What Kind of Editor Are You?

what kind of editor are you.jpg

Disclaimer: This is a longer post than I intended, but it’s funny. Read it through, I promise you won’t be bored. ūüėČ

Yesterday I finished transcribing a short story I wrote in high school with a friend. I briefly wrote about it in a post last week. It was written in two parts, but part two was never finished. Sad face.

Turning it into an electronic version was hard though for two reasons:

  1. I left the journals in my trunk (for 6 years), and¬†one¬†ended up under a forgotten ice chest.¬†Thus, the pages were wet previously, and now dry. I wish I’d taken a picture of the first few pages. They were JUST legible enough that I was able to transcribe. But not an easy task, for sure.
  2. I had to resist the urge to edit everything now. This story was horribly written and I just wanted to fix it. But I do my best editing on paper. So I needed to just get it typed up first.

On the outside, the plot summary sounds pretty good. If I had to write it now, it would go something like this:

The night of the high school band lock-in was set to be a great one. Lots of food, fun, and friendship. The craziness of the evening distracts everyone to the real event taking place. People are disappearing, and only one person has noticed. Will he be able to solve the mystery without getting caught in the cross-hairs himself? 

That was surprisingly hard to write, and I’m sure I’ll reconfigure that significantly while I work on editing it.

The completed part had a lot of problems once I finally got through typing it:

  • It focuses on too many characters, and never lets you really get involved with any of them. I think it can work this way, BUT it needs fleshed out. Because when bad things to happen to any of the characters, I feel nothing. And that’s no bueno.
  • The “plot twist” near the end makes no sense.¬†Like, someone comes to a conclusion that no one else would have ever come to. That’s the conclusion it NEEDS, to make Part Two work, but it needs to happen in a better way.
  • THERE ARE SO MANY ADVERBS ENDING IN -LY.¬†It got so bad I did possibly edit lots of them out. I think I even made up a few in the original draft. Like WHY, Danielle. WHY.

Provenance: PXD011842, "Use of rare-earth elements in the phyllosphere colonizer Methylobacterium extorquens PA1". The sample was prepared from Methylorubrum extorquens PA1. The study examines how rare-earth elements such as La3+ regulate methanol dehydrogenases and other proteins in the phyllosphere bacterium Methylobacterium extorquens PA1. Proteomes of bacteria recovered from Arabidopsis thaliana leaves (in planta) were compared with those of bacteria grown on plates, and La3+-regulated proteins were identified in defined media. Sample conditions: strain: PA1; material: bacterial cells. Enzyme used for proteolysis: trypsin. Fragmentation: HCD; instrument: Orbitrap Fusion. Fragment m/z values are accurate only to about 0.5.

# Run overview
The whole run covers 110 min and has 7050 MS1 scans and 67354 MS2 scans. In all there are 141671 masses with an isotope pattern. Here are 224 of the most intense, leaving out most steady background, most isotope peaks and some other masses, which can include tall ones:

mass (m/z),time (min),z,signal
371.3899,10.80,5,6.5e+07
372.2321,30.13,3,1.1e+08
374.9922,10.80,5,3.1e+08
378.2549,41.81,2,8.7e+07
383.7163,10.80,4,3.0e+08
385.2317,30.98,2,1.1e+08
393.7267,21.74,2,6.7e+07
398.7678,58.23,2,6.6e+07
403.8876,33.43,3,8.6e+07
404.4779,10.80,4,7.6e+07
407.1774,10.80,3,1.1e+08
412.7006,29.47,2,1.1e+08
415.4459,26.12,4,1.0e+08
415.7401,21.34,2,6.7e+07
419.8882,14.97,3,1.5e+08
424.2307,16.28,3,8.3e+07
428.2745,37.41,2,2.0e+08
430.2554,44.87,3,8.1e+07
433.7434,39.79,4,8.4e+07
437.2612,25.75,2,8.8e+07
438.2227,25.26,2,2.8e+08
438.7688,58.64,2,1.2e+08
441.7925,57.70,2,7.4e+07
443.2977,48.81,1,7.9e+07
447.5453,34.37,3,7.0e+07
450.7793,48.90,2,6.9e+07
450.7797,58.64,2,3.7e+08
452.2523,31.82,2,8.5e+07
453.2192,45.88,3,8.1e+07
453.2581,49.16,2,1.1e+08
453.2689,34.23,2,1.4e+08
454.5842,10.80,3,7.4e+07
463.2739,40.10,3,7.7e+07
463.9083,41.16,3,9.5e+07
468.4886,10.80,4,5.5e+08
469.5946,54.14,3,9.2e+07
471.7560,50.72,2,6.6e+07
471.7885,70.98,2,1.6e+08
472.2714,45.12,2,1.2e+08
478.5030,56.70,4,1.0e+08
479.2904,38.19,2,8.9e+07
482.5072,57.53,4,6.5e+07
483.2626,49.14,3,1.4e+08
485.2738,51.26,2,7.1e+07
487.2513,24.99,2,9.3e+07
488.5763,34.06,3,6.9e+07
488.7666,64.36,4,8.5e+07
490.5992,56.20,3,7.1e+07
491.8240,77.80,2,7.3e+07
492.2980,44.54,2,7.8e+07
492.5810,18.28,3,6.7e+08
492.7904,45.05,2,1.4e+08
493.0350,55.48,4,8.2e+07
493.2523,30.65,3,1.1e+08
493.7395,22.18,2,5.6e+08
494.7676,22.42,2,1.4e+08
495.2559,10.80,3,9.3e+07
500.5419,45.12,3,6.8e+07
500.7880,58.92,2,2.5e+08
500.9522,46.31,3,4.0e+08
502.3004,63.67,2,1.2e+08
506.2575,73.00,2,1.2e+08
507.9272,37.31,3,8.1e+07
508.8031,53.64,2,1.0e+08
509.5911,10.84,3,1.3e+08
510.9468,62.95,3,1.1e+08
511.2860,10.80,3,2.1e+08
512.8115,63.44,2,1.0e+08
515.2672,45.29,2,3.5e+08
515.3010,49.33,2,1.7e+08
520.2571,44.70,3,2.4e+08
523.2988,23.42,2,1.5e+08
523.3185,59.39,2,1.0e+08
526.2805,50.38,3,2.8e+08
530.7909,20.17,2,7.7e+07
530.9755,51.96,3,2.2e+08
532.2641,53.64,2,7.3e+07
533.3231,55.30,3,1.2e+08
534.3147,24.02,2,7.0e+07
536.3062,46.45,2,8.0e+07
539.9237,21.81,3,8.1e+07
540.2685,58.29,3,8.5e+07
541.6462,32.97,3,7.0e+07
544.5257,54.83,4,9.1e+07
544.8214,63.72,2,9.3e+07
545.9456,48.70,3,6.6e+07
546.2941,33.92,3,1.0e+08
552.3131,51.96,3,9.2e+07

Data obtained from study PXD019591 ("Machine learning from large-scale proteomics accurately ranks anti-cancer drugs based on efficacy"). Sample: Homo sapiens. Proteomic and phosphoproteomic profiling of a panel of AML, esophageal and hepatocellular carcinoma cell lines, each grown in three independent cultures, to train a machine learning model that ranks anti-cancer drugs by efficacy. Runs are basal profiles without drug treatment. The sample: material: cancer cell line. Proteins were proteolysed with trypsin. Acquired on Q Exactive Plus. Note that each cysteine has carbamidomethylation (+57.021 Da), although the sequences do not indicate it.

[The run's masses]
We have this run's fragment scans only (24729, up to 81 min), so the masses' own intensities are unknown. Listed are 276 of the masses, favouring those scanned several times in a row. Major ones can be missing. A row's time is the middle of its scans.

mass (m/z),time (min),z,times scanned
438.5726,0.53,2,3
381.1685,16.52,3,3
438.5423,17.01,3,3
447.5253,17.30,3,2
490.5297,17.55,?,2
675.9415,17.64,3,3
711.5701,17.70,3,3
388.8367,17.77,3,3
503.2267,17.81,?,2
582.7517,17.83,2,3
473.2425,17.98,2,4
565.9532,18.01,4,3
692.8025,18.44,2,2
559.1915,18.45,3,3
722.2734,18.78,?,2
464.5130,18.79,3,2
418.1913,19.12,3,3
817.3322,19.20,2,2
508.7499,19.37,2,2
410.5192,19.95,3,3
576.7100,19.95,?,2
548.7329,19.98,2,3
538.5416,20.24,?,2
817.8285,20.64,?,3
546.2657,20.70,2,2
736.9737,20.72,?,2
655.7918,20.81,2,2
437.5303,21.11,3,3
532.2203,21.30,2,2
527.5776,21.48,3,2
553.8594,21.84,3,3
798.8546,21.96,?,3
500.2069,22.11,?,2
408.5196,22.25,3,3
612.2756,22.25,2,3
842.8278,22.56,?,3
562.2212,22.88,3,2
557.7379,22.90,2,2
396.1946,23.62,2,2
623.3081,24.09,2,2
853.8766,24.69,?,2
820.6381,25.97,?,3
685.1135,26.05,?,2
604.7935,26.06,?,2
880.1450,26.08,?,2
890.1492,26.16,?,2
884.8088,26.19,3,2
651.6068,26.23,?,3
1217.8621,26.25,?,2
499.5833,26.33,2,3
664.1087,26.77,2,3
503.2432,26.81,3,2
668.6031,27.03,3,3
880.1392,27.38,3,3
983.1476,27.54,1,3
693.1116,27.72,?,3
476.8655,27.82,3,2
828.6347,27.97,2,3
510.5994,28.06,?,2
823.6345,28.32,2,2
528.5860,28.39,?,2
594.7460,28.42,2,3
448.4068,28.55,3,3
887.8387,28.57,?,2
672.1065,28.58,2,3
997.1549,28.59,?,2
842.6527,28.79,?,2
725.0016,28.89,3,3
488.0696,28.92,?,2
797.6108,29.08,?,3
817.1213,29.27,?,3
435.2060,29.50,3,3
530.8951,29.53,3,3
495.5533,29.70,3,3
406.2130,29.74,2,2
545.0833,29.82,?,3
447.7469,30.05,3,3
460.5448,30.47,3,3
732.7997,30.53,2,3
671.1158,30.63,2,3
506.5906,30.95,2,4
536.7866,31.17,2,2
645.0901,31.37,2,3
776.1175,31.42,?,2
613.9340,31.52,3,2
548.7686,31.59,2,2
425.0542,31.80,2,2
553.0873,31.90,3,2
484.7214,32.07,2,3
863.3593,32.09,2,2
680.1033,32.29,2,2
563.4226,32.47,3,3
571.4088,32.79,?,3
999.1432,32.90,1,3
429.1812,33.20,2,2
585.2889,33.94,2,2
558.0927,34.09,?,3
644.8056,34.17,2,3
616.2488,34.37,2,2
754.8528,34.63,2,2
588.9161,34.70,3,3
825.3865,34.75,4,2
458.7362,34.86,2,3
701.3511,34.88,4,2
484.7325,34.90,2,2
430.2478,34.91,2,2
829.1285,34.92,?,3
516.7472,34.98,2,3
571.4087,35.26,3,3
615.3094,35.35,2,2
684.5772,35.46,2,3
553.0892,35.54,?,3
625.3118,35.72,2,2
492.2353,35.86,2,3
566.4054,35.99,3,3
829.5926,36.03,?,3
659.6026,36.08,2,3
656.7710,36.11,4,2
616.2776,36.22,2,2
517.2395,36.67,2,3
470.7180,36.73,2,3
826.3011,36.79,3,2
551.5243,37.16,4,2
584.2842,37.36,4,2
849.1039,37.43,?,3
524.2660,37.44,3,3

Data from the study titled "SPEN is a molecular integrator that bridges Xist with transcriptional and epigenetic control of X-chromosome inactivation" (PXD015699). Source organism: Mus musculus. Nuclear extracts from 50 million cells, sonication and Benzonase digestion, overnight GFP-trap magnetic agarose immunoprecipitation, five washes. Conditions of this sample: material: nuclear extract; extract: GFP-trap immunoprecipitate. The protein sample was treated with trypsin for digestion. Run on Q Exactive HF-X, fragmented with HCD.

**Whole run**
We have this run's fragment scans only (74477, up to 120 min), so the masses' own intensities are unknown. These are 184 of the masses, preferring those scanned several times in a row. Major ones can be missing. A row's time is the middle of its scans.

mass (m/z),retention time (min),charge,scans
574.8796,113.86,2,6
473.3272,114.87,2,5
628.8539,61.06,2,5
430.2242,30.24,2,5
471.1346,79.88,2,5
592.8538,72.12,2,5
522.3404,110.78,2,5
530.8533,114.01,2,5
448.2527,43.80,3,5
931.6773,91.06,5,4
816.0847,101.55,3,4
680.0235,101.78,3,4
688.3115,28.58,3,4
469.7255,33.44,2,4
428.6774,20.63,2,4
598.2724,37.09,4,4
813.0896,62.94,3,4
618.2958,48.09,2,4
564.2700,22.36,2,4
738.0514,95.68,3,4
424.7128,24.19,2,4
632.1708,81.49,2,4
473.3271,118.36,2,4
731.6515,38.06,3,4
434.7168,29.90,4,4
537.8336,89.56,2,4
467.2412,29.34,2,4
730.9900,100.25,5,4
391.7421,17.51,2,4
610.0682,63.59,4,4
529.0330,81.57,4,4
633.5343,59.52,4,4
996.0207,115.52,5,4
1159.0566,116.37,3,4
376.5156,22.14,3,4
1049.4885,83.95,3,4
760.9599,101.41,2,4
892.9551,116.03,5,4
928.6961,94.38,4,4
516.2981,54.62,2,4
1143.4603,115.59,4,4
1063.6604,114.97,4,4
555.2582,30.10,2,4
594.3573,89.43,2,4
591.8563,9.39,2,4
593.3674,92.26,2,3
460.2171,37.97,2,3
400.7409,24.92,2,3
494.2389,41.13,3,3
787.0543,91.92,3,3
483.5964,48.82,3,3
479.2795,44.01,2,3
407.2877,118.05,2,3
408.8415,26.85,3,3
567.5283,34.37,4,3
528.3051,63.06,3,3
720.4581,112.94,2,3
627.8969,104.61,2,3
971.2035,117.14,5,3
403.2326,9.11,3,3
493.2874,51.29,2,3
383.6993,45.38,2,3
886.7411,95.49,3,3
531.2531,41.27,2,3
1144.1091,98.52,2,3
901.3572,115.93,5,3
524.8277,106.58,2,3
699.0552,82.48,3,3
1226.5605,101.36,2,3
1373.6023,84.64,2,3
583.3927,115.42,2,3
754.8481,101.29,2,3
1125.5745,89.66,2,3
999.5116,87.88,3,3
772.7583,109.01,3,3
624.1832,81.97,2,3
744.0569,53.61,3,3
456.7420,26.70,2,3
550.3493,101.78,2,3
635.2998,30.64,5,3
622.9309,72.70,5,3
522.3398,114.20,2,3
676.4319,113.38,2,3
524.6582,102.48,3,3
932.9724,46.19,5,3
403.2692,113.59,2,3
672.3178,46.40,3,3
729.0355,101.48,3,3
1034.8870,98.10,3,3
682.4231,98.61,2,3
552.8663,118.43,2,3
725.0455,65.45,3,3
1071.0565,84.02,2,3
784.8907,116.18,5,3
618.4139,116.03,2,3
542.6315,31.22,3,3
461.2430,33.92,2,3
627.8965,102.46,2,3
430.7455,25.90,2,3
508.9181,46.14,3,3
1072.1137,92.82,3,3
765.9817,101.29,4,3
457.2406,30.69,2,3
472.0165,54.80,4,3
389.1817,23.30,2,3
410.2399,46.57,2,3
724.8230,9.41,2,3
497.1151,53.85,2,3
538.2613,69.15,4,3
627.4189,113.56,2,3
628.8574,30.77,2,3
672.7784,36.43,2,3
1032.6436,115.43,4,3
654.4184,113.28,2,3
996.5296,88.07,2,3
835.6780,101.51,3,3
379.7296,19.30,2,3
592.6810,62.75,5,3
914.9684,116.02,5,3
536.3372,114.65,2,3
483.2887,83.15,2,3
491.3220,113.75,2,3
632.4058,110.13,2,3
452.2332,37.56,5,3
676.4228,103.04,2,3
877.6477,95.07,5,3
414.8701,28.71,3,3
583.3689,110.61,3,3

• There are a lot of¬†unnecessary little plot points.¬†The story opens on one character watching a hornet fly around, and some internal thoughts about it. Never mentioned again. Also, the female MC passes out at band rehearsal in the first couple pages, which literally has no bearing on the rest of the piece. It never comes up again. It’s clearly not necessary.
    • In my defense, I did actually pass out at band rehearsal one afternoon, and I think I just really wanted to write about how it felt.

These notes I wrote above are literally things I wrote on the paper I was editing off of.

I, as an editor, tend to write really sarcastic notes to myself on a first draft edit. 

I fear many people wouldn’t like my style of editing. It could come across the wrong way, and some would be offended. But I kind of prefer to tell it like it is. Because that’s what I want from an editor.

Some of my comments are actually pretty funny. Here’s some examples:

  • After a quote that sounds dumb, I wrote,¬†“What a stupid thing to say in front of people.”
  • They said they were going to the car, but no action took place. Just talking. Thus,¬†“HOW DID THEY GET TO THE CAR THOUGH.”
  • Another dumb quote¬†making a stupid suggestion, and I answered it. Question: Doesn’t that sound like a great idea?¬†“No. No it does not.”

That’s just me though. And it’s only a first-draft editing style for me. Once I dig into second drafts and on, my comments become more pointed and useful (although in my opinion, sarcastic comments are useful too). In later drafts, I’m cleaning more, marking things out, changing words. The structure and the plot are usually decent by then.


I’m looking forward to delving more into this short story. At least part one. Part two is a trainwreck. I’ll tell you about that one later (I thought this one was terrible, sheesh).

But this long-winded post leads me to my question:

What kind of an editor are you? 

When you edit your work, what kind of notes do you take? Do you edit on a computer? Paper? Do you write a lot of notes, or just scratch things out? What do your notes look like?